As it currently stands, Norad can only provide limited defences against threats coming through North American airspace. Norad can only defend against air breathing or jet powered threats. The United States and some Canadians would like to incorporate BMD through Norad because it possesses a great deal of the infrastructure that would be needed to track and monitor threats.
The problem for Canada is that if it refuses to participate in BMD, it will likely mean the end of Norad. The U.S. already has a backup system to Norad called U.S. Spacecom. If Norad were to end, Canadian military personnel would lose access to information that would be virtually impossible for Canada to obtain without it.
One of Norad's key functions is integrated tactical warning attack assessment, ITWAA. If Canada was not a partner in BMD, Canadian personnel at Cheyenne Mountain in Colorado Springs could not participate in ITWAA, which they currently do. There would also be ripple effects that would be felt throughout the U.S.-Canadian cooperation on defence.
An American general has warned that if Canada does not participate in BMD, then it should not anticipate being protected under BMD either. That seems to be fair. However, due to the close proximity of most major Canadian cities to the United States, it is likely that many populated parts of Canada would be protected regardless of Canada's participation.
Free riding on American investment and expense would not help diplomatic or military relations between the two countries. We know the downside of the diplomatic relationship between Canada and the United States.
Norad's dissolution would cause Canada's standing in the western alliance to be damaged as well. Canada has participated in security matters in Europe and elsewhere frequently with the United States. The United States, along with the British, often assists Canada in lift and supply capabilities.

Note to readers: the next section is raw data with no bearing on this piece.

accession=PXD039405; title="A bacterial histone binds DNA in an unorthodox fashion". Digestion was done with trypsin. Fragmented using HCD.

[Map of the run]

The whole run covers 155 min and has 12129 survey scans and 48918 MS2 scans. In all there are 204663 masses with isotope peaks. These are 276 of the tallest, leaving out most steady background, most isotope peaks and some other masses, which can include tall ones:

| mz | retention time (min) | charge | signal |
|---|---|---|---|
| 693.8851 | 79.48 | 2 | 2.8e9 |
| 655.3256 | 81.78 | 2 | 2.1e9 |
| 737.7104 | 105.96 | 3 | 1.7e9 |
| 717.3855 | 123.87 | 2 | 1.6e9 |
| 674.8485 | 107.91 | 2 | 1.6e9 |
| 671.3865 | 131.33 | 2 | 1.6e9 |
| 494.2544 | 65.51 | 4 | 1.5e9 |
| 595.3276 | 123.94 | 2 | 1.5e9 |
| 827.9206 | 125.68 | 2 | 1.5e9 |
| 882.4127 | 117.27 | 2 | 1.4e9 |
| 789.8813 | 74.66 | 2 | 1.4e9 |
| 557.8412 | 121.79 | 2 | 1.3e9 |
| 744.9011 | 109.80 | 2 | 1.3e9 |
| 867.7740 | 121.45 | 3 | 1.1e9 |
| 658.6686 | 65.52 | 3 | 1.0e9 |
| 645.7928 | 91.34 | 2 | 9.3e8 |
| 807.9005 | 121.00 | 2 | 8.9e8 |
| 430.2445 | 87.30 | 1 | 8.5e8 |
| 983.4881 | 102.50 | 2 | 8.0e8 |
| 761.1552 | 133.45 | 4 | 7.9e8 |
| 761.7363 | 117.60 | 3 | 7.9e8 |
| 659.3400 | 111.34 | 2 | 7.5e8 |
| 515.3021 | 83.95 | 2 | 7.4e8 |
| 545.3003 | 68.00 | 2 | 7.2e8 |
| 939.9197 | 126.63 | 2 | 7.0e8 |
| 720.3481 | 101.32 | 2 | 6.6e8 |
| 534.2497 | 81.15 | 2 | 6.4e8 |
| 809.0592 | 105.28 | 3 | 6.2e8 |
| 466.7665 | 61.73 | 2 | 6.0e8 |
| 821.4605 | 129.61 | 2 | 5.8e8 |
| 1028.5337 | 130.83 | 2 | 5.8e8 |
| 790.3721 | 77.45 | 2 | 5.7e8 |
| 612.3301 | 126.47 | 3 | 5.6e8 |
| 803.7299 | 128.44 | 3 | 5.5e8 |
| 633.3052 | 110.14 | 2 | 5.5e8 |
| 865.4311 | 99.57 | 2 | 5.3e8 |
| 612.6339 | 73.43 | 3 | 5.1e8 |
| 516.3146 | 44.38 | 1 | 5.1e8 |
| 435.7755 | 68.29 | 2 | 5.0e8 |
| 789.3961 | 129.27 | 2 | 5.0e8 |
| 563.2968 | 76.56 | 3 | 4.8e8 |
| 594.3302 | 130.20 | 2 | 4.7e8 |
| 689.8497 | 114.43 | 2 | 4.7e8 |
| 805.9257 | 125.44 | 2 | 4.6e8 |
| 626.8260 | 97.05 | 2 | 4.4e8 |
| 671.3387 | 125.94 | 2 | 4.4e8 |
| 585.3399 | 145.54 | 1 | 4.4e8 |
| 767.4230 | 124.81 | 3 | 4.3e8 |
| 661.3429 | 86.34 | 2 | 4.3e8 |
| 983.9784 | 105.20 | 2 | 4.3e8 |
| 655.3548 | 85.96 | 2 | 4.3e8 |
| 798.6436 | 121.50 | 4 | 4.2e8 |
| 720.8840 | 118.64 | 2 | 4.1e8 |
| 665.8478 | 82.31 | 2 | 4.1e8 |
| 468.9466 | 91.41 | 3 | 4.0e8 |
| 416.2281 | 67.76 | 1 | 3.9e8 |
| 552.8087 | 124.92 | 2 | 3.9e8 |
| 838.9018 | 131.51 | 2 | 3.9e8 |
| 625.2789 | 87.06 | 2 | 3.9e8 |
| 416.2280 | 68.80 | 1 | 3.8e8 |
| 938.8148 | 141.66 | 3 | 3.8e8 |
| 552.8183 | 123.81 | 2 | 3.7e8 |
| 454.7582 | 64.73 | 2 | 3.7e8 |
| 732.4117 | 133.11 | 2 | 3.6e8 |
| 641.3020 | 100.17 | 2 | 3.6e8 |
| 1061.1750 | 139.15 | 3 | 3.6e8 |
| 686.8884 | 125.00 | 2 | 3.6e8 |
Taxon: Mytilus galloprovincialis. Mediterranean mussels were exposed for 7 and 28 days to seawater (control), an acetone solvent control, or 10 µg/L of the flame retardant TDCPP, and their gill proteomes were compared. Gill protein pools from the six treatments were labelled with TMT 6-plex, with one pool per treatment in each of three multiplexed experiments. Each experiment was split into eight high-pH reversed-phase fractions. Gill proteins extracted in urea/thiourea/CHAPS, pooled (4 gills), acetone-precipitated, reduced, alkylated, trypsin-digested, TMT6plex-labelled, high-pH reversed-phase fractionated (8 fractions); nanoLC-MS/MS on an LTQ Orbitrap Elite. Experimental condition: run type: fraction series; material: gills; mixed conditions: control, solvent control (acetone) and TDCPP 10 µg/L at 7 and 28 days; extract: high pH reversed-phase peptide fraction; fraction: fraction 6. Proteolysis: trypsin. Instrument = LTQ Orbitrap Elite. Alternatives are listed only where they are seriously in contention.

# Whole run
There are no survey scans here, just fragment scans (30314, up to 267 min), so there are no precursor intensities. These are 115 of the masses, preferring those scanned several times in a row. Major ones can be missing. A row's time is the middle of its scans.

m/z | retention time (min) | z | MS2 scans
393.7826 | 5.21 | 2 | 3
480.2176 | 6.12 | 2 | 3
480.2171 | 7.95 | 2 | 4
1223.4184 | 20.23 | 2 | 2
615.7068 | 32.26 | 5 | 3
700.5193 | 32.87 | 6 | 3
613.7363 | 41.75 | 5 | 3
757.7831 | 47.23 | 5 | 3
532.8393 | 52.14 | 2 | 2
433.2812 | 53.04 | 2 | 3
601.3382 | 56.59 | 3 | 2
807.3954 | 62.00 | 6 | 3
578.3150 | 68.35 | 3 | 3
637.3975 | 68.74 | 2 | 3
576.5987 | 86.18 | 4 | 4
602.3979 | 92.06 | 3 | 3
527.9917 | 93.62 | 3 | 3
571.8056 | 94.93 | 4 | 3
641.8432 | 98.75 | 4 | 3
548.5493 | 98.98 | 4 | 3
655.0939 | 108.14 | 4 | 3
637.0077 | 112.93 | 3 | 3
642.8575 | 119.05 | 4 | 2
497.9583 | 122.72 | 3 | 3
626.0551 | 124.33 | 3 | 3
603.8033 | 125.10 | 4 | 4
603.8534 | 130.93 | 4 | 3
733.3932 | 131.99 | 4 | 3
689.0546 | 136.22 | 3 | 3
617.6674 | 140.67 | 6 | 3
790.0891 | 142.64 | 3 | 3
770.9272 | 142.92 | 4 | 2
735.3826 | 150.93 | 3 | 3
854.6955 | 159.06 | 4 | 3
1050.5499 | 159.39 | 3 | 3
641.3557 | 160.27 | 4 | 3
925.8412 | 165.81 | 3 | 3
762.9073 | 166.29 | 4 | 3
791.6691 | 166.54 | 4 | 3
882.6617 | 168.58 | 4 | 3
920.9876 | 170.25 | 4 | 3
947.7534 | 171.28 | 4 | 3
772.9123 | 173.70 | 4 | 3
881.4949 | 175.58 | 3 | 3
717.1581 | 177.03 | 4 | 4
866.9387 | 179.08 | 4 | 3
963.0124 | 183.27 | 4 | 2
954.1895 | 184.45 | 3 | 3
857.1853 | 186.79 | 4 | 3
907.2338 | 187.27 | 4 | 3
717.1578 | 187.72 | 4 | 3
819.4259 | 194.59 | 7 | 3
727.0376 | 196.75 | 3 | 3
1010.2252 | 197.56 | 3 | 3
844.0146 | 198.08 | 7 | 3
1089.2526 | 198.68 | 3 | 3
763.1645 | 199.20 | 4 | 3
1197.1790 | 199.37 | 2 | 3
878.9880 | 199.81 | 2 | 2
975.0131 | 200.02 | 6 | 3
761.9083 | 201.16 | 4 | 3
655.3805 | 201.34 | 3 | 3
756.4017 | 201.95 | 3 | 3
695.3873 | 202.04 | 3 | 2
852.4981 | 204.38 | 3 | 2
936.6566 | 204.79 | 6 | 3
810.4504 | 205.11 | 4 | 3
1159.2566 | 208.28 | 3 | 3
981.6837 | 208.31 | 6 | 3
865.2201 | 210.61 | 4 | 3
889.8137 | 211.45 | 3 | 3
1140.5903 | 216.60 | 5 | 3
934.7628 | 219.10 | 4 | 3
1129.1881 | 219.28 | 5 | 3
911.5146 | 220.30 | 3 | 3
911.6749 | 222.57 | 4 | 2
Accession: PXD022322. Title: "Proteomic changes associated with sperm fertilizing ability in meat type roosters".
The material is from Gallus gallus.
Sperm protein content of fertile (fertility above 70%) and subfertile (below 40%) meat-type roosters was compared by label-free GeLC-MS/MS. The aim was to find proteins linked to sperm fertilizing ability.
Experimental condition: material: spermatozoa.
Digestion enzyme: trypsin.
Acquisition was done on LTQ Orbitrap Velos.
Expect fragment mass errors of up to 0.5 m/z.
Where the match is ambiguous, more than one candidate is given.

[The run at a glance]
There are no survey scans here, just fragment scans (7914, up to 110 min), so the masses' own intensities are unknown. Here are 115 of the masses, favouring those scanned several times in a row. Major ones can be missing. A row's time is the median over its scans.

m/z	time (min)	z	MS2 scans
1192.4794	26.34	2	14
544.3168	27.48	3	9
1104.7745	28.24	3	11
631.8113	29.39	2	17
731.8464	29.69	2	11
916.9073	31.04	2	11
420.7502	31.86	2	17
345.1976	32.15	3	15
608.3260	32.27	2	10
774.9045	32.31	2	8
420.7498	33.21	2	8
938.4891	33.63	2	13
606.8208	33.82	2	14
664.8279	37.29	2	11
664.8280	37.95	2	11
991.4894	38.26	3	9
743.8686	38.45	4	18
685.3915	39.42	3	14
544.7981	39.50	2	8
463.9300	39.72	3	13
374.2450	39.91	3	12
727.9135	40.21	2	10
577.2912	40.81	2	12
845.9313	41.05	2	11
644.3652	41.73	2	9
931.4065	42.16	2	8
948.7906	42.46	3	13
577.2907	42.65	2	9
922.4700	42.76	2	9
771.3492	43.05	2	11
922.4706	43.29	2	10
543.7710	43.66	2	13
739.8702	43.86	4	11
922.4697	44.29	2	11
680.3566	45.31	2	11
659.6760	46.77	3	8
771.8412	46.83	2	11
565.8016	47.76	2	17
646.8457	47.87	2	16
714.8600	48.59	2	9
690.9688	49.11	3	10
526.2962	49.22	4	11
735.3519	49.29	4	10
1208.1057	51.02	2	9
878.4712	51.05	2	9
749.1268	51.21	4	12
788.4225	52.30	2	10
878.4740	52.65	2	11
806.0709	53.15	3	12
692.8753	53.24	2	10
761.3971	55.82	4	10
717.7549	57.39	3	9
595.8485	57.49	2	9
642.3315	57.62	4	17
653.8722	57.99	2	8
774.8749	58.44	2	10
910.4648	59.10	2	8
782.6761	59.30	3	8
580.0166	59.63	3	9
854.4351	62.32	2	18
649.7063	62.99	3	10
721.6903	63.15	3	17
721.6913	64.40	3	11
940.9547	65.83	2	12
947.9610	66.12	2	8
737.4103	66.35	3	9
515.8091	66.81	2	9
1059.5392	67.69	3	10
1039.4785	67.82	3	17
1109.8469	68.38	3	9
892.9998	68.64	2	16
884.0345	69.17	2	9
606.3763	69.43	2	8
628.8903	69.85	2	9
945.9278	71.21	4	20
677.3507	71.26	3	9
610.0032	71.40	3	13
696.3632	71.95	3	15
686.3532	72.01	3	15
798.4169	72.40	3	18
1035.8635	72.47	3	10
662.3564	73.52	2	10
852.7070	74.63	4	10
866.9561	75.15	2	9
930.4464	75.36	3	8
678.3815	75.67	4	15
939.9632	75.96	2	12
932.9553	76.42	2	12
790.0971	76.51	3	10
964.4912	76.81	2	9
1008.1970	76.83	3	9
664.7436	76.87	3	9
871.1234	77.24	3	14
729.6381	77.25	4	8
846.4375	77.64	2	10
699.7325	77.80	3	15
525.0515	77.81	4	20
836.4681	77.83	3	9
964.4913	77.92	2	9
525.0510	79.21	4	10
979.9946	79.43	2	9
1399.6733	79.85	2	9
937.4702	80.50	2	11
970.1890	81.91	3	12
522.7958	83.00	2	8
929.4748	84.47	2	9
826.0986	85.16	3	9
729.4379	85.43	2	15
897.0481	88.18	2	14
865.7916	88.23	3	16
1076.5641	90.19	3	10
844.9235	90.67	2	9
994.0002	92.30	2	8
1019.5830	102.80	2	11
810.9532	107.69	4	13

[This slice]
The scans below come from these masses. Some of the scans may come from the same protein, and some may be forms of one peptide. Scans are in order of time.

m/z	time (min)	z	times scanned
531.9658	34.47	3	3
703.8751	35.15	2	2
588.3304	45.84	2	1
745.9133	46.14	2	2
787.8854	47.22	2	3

As the Canadian military is stretched thinner and thinner, the United States may be somewhat less enthusiastic about helping Canada participate in interventions or peacekeeping missions around the world. Indeed, despite what the government might say, Canada has been far more active in NATO missions than in the UN missions.
Although the United States may not retaliate against Canada overtly for not participating in BMD, as Joel Sokolsky points out, “Americans would no longer go out of their way to include Canada” in some aspects of defence.
The costs to Canada for participating in Norad are low in respect of the benefits in intelligence and interoperability that are gained by joining Norad.
If Canada were to go along with BMD, Canada's defence spending would most likely have to increase, but there is a possibility that the United States would fund 100% of the program. The most likely scenario would involve Canada shouldering 10% of the cost. This would be a relatively small price over a number of years when considering the technological and intelligence payoff that would result.
Canadian policy makers struggle with this question. Who would ever target Canada with a nuclear weapon? From our experience in the cold war, we know that the Soviet Union definitely targeted Canada and the Russian Federation still does, although probably far less than what the USSR probably did.
There is also the possibility that nuclear weapons could be used against Canada as a warning to Americans, our neighbours, to show the capability to strike North America exists.
For states that have just developed ballistic capabilities, like North Korea, it is extremely likely that their missiles are very inaccurate. Thus, the possibility of a warhead going astray and impacting British Columbia or Alberta is quite possible.
Similarly, many question the accuracy of Chinese ICBMs. Despite the technology that was allegedly stolen from the United States, some people still doubt that the Chinese intercontinental ballistic missiles are accurate. It is also quite possible that Chinese missiles are targeted at western Canada as well because it is the closest ally of the United States.
If a Russian missile were accidentally launched or launched without authorization, there is also the possibility of the warhead falling short of the United States and detonating over Canada. The trajectory of Russian missiles is directly over Canada because it is the shortest route, similar to the way American missiles would be launched at Russia in case that happens.
Do not forget that British Columbia and Yukon is between Alaska and mainland United States of America.